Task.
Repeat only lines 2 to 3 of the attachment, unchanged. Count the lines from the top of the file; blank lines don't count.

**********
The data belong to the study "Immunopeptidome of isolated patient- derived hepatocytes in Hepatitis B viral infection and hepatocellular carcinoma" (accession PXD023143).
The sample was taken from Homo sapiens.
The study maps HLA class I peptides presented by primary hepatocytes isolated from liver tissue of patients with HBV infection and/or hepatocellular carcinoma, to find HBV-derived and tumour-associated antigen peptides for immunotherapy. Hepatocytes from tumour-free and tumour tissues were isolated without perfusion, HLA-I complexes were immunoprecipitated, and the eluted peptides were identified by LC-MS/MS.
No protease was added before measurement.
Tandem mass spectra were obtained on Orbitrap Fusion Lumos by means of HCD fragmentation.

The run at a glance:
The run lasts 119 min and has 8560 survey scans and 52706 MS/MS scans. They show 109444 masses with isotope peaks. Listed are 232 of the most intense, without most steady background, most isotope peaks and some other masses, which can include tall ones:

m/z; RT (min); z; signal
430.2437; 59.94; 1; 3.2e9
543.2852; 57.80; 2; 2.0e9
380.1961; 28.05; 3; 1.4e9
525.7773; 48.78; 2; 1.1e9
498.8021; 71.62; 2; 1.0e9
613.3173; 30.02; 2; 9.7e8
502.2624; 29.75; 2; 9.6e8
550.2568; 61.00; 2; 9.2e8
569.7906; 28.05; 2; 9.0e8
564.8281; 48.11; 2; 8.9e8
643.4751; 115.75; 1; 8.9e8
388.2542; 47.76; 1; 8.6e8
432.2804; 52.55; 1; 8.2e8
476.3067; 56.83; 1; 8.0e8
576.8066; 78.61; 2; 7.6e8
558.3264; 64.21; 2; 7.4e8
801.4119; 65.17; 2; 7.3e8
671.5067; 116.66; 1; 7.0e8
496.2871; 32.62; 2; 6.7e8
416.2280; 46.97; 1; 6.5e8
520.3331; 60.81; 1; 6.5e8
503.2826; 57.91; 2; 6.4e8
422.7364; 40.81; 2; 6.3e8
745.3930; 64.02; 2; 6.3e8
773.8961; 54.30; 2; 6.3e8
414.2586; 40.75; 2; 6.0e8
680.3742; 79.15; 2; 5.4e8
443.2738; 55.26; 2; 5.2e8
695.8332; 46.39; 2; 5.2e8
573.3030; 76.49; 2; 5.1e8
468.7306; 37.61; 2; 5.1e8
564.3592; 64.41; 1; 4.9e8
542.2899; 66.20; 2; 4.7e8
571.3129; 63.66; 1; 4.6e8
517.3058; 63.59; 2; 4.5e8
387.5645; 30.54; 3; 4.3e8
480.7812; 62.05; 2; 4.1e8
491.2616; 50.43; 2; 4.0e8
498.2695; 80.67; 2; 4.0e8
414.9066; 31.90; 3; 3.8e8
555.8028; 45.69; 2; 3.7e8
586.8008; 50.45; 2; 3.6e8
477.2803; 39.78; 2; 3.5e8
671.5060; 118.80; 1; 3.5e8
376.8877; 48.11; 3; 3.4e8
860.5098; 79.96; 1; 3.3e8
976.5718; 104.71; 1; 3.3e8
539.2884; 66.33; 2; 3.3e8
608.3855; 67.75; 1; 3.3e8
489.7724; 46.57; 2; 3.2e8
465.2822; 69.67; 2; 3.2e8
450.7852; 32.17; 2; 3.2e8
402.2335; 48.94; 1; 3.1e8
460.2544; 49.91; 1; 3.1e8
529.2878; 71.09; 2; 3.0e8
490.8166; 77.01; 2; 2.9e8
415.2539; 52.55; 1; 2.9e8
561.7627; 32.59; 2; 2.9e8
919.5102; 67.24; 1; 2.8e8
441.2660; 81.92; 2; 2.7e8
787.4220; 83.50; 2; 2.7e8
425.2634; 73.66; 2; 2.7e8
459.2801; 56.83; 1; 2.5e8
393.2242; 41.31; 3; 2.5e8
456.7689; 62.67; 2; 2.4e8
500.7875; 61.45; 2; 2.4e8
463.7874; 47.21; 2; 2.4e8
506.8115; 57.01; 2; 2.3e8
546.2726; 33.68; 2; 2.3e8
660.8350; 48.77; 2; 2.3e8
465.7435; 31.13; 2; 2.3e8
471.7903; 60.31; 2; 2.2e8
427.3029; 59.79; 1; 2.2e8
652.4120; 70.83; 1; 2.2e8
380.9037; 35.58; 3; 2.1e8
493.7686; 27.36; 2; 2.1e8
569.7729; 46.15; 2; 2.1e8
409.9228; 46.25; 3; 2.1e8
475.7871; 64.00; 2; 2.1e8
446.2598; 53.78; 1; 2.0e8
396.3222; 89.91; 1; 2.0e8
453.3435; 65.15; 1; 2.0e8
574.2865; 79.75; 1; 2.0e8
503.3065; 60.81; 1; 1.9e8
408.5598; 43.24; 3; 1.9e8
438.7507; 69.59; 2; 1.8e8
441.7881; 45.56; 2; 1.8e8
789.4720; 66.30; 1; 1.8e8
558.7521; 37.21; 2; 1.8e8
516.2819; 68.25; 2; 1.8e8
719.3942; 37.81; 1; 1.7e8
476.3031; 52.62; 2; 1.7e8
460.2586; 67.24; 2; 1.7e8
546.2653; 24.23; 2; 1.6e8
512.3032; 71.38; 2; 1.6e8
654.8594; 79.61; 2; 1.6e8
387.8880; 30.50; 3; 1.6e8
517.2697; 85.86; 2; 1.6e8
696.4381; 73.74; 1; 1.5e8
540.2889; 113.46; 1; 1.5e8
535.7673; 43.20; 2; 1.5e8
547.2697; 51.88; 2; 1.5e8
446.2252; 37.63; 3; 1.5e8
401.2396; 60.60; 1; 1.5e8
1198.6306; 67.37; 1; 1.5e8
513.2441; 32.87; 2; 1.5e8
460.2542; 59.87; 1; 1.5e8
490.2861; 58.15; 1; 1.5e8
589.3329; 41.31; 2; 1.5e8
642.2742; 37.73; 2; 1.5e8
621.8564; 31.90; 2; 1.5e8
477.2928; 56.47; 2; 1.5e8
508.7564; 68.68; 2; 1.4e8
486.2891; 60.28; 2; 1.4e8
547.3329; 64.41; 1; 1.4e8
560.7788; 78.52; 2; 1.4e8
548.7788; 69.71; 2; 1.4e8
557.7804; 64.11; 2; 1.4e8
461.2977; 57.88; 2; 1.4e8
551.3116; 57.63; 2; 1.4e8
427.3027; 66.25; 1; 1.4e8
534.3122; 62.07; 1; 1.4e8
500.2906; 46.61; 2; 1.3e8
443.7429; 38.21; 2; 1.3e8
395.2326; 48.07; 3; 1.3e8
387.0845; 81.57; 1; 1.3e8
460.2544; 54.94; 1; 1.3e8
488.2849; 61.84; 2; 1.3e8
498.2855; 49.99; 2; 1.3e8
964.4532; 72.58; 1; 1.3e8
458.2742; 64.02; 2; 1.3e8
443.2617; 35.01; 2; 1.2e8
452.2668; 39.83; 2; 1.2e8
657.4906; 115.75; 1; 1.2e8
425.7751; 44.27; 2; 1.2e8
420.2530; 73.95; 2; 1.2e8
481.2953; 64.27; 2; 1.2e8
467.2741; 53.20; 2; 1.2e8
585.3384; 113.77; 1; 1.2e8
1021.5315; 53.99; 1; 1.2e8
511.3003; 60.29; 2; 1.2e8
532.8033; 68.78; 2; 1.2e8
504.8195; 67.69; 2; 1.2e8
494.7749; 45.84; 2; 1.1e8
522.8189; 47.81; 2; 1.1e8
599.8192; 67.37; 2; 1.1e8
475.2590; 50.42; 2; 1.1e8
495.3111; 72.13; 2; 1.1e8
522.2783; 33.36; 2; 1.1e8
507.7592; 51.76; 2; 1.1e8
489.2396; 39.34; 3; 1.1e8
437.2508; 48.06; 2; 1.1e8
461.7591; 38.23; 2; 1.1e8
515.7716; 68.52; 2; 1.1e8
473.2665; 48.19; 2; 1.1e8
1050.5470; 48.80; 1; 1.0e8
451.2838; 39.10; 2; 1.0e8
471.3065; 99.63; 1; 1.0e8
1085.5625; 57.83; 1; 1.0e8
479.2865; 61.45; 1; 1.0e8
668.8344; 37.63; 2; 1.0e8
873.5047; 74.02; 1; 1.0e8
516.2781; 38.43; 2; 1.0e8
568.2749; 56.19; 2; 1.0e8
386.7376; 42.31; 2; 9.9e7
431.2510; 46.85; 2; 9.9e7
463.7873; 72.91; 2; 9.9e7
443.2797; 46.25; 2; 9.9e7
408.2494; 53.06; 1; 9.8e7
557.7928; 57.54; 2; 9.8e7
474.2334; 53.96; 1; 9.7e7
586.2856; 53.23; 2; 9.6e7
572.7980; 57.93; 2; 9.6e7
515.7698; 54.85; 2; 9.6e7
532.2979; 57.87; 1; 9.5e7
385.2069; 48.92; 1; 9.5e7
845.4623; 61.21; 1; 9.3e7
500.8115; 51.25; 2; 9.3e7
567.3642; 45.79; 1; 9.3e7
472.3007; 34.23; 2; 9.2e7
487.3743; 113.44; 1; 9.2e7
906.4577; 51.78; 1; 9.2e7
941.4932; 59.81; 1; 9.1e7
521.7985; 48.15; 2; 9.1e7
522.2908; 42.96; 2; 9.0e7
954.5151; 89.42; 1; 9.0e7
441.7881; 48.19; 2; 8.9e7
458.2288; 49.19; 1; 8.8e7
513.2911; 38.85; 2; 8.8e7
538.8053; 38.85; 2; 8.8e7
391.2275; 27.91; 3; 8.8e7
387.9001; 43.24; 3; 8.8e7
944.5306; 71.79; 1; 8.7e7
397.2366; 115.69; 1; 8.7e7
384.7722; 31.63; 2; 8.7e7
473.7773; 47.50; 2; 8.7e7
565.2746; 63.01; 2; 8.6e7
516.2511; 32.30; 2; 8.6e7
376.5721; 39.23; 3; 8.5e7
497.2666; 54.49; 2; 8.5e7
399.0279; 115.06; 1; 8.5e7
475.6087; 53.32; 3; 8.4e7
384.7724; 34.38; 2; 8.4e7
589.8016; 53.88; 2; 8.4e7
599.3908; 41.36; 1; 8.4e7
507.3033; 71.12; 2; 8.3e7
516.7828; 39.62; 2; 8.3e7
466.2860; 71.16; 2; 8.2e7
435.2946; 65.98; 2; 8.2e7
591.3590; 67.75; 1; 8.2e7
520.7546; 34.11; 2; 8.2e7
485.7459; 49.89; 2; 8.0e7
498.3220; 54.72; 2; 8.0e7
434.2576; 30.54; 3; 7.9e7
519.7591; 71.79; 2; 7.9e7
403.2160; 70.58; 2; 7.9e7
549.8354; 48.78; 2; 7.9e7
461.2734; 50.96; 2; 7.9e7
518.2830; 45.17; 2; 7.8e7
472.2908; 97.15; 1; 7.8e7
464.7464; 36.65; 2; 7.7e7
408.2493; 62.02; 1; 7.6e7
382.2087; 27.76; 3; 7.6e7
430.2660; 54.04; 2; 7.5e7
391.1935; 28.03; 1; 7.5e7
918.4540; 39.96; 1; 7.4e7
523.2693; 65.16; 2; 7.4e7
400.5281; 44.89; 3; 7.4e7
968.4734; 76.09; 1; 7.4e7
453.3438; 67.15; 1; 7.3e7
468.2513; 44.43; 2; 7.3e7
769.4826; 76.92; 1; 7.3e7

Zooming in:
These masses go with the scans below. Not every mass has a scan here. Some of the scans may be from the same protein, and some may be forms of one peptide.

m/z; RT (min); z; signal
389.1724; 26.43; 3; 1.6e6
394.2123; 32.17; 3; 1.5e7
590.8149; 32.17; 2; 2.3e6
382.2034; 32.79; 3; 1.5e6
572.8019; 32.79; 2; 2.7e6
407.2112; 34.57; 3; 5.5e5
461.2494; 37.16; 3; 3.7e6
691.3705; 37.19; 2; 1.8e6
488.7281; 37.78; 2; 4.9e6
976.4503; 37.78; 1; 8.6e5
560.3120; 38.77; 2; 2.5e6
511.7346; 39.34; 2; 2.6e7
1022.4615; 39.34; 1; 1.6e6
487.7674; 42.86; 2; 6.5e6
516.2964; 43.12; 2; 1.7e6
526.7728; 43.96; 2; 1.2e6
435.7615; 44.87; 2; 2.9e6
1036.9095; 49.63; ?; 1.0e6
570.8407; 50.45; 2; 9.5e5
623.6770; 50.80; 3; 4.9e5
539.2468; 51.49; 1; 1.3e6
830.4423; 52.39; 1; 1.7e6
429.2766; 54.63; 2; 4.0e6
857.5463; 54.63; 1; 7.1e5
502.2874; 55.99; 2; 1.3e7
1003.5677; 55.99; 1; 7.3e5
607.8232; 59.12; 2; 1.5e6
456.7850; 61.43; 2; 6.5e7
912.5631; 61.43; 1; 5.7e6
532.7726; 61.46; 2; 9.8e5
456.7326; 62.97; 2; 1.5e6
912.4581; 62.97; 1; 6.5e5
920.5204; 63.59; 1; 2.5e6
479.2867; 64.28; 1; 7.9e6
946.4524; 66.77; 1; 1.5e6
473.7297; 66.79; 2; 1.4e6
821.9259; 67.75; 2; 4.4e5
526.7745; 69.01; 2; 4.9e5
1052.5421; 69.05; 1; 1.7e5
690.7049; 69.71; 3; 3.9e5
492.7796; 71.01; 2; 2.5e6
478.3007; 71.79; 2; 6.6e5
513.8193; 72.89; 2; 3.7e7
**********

The sample was taken from Homo sapiens.
The study maps HLA class I peptides presented by primary hepatocytes isolated from liver tissue of patients with HBV infection and/or hepatocellular carcinoma, to find HBV-derived and tumour-associated antigen peptides for immunotherapy. Hepatocytes from tumour-free and tumour tissues were isolated without perfusion, HLA-I complexes were immunoprecipitated, and the eluted peptides were identified by LC-MS/MS.